Story Keeper #4–A Wilderness Home

 

leantoThe first winter my great-great-grandfather spent on his homestead consisted of a miserable existence. Proving up a land claim to meet the requirements of the Homestead Act and later the Donation Land Act of 1850 meant living on it for four years, constructing dwellings, and defining boundaries to make the acreage habitable. But it didn’t begin that way.

One friend had traveled west with him and together they erected a lean-to with a semi-sturdy roof, borrowing tools from his closest neighbor, Bristow, who had arrived a year earlier. My great-great-grandfather whittled out a chair so he wouldn’t have to sit on the muddy ground and constructed a table to go with it.

He hunted wild game and bought wheat from the first crop raised by Bristow. He boiled the grain, sometimes all night, until it was palatable and ate meat without any salt or seasoning from the animals he shot. Food merely kept him alive, but wasn’t necessarily enjoyable.

Visits to the Skinners, even though they were fifteen miles away by horseback, always produced a better meal. Mrs. Skinner never let him go home hungry and he reported she was a fine cook. When I discovered these details, I had to laugh. Some things never change—what mother today would send a handsome bachelor away on an empty stomach?

The winter lingered with heavy snows and an abundance of rain, making the job of securing his claim that much more difficult. He continued on in spite of the elements, splitting logs to make fence rails, and later erecting a cabin. By spring, three hundred twenty acres were secured. Adding a flock of sheep and a herd of cattle would be his next step—he couldn’t survive here without them.

Considering all the hardships and the hunt for food he’d endured crossing the Plains, my great-great-grandfather thought he’d arrived in Utopia. Everything he could want waited here for the taking, including an additional three hundred twenty acres he staked out for an important next step in his life—a wife. That part of his story wouldn’t happen for another two years and after another crossing the Plains a second time.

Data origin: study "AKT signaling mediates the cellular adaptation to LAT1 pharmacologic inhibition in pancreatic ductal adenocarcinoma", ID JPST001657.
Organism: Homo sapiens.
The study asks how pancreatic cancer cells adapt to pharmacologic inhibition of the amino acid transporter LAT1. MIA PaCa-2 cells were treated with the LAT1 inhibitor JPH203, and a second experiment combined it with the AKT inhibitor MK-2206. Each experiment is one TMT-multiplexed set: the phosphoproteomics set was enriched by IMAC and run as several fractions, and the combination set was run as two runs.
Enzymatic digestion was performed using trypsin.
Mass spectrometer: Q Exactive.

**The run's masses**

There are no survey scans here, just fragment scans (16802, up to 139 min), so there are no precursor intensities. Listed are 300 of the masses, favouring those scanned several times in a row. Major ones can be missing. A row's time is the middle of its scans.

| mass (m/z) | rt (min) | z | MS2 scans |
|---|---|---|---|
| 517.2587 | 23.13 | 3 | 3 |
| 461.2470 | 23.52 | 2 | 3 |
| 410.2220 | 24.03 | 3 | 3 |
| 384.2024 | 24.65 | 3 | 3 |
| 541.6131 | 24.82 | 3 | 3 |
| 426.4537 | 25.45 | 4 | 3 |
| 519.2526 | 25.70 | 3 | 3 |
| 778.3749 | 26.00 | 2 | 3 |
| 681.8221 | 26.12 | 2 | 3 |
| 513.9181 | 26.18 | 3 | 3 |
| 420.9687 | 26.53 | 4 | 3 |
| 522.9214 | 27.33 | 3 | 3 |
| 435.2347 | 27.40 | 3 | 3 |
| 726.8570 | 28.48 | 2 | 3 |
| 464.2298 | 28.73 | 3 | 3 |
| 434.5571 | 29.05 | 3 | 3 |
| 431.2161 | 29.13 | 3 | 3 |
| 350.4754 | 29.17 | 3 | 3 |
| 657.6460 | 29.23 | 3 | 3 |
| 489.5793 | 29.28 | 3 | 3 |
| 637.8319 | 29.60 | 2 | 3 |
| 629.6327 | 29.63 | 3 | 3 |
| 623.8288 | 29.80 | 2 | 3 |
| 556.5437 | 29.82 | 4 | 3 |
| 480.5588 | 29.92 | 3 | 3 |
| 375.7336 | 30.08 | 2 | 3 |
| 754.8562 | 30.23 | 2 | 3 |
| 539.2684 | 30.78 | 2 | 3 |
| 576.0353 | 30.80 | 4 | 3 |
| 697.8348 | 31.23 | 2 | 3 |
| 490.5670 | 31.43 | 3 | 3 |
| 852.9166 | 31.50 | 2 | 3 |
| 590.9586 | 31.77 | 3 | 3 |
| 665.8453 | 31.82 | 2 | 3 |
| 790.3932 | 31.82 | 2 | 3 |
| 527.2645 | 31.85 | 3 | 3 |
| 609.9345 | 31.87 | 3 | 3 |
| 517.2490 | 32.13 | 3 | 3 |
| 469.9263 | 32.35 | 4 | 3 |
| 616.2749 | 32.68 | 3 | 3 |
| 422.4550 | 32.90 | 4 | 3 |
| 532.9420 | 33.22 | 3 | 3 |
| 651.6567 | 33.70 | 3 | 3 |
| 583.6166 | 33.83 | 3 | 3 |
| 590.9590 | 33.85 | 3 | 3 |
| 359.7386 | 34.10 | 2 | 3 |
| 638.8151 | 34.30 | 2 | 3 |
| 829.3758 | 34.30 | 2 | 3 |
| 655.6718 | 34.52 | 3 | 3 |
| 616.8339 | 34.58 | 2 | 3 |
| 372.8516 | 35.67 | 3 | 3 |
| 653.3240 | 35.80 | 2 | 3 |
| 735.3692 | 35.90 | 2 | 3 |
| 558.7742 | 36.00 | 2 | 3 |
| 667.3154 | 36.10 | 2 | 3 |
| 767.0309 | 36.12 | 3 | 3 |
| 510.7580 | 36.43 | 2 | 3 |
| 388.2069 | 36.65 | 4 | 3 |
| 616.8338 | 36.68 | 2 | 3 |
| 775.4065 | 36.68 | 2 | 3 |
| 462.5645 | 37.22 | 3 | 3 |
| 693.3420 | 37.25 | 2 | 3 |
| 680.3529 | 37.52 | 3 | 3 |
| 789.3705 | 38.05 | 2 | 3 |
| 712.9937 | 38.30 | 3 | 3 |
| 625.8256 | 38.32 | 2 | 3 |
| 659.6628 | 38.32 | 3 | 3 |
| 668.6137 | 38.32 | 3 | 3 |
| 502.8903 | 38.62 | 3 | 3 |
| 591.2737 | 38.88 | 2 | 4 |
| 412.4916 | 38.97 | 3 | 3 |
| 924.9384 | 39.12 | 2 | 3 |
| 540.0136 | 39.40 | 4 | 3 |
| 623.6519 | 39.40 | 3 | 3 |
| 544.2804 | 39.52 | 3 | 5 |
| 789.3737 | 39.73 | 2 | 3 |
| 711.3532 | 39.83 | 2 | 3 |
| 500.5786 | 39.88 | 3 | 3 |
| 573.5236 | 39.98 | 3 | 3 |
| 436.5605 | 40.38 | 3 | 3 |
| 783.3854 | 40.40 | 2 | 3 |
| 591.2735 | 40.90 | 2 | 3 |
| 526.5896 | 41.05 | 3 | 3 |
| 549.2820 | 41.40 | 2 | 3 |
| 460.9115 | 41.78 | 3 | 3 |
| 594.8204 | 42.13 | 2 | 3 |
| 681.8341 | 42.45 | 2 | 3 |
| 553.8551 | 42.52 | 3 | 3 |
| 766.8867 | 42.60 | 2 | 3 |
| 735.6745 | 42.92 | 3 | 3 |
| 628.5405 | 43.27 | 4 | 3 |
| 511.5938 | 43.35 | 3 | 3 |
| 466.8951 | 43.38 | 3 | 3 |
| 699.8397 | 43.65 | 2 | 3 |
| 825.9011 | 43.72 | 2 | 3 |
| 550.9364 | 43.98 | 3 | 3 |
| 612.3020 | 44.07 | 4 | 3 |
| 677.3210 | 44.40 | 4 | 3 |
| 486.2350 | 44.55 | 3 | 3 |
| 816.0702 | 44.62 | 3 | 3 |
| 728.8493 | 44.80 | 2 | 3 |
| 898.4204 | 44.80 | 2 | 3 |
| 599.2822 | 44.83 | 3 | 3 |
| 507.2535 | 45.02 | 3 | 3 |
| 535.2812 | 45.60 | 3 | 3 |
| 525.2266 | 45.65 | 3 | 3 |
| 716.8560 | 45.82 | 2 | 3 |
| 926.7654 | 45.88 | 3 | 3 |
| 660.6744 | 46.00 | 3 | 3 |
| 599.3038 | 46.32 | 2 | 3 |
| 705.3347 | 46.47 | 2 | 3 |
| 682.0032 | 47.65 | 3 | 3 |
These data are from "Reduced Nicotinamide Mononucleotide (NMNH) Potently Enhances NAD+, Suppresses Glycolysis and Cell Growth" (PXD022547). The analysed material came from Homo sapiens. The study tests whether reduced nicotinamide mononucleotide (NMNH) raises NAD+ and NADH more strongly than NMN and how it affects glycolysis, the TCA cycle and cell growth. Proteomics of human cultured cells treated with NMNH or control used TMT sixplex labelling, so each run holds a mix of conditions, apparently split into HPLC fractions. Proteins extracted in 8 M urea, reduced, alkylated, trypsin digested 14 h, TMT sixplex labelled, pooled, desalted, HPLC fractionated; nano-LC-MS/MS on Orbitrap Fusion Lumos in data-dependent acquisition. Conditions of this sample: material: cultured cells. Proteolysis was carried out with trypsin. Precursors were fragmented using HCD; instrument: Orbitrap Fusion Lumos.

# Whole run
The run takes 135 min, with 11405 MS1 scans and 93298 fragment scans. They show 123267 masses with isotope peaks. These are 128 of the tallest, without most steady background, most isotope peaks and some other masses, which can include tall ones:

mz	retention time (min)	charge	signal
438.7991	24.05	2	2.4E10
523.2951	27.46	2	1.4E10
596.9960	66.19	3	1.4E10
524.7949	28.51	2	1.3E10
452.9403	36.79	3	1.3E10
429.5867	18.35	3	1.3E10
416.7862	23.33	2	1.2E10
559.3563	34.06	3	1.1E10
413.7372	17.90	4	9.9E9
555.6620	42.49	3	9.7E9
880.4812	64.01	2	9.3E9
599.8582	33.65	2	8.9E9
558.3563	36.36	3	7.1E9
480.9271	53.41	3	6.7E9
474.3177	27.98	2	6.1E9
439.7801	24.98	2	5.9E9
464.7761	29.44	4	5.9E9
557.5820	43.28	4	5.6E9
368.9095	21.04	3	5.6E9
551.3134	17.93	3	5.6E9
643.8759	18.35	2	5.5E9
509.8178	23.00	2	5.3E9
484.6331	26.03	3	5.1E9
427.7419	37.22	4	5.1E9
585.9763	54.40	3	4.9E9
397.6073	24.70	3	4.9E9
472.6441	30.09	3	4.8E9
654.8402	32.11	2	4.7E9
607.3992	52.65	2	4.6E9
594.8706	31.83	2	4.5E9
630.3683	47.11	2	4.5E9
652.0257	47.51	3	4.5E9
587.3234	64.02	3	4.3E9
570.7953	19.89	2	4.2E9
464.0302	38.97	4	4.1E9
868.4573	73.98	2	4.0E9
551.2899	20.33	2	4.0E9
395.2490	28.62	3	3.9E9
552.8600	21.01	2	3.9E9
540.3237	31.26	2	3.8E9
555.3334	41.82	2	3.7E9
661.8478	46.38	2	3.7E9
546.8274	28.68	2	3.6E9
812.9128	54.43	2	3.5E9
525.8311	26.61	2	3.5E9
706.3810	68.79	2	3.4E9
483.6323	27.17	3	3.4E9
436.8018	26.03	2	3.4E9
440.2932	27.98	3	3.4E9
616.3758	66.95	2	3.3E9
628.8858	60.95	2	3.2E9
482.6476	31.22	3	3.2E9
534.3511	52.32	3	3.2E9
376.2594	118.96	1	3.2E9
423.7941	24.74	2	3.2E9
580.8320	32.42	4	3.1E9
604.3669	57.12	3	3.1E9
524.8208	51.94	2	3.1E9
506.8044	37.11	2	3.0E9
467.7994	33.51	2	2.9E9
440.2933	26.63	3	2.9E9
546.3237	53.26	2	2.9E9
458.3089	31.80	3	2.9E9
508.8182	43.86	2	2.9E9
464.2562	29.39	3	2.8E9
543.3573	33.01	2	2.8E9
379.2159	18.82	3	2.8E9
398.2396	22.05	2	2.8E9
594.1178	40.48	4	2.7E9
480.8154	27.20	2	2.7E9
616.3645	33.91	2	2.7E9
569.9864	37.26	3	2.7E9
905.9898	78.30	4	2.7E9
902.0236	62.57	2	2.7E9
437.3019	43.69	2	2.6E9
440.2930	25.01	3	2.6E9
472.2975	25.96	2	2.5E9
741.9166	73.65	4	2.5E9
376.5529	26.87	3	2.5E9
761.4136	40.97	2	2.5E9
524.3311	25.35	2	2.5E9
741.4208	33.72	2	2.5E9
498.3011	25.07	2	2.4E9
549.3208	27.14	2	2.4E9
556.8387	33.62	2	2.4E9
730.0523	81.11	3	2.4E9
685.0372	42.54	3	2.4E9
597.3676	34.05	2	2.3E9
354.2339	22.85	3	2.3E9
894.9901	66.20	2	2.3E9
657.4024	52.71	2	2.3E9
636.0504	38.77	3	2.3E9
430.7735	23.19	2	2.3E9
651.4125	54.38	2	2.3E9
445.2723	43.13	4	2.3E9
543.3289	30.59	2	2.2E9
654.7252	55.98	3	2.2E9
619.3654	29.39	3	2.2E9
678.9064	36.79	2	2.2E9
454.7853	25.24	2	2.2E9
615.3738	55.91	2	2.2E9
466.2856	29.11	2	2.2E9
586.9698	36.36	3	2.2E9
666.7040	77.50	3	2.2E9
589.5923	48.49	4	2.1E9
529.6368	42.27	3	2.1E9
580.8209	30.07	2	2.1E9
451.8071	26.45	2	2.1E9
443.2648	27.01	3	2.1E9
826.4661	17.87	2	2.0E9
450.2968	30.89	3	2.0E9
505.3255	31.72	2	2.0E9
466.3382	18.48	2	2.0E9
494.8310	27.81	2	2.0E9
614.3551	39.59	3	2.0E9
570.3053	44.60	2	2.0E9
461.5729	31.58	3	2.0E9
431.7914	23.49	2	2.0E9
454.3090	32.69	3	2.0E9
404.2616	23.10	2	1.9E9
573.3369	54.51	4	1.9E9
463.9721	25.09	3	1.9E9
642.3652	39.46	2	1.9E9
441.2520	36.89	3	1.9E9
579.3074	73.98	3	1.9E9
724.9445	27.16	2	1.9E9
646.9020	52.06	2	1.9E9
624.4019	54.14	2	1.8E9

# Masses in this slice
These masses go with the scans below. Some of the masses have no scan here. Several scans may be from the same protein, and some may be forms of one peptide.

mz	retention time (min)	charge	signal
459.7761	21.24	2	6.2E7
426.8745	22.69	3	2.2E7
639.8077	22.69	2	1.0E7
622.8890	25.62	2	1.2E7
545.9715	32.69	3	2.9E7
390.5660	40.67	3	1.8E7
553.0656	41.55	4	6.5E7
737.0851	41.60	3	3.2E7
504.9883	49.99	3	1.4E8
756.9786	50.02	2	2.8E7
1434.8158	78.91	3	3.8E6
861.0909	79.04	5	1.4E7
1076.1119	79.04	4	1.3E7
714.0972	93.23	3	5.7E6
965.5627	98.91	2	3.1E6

Acknowledgments:

All The Way West, H.H. Huntington, 1984

The Golden Frontier, The recollections of Herman Francis Reinhart, 1851-1869, edited by Doyce B. Nunn, Jr. 1962

Photo courtesy of free stock photos online

Story Keeper #3–A Friendly Face

Rain dropped from the heavens like a pitcher pouring water when my great-great-grandfather and his party entered the Willamette Valley on November 3, 1847. Six months on the trail had left him weary and arriving in the midst of fall’s annual deluge didn’t help his spirits. Astride his horse, he followed the river’s edge seeking the cabin of one of the first men who’d settled here.

Replica of the Skinner Cabin

Replica of the Skinner Cabin

Eugene Skinner, for whom the city of Eugene would later be named, had arrived a year earlier with three other men seeking Donation Land Claims of their own. Skinner chose land west of a butte that would also later bear his name. The site paralleled the Willamette river where he would run a ferry service in future years.

He built his cabin on the butte, overlooking the water, but avoided any potential flooding. The cabin, a mere four hundred square feet, housed him, his wife and one daughter. Though not much room for strangers, the dwelling was a welcome sight for exhausted travelers, especially those like my great-great-grandfather who were drenched to the skin.

After spending the night with the Skinners, the men saddled up and rode to the homestead of Elijah Bristow, who had staked out his land near Pleasant Hill, about ten miles away. Bristow tried to persuade my great-great-grandfather to claim the acres adjoining his property, but he decided he wanted more isolation. Felix Scott, who had come north with Bristow, had claimed a spot on the south bank of the McKenzie river near the place where it met the mouth of the Mohawk. William Dodson’s claim lay northeast of the Bristow land.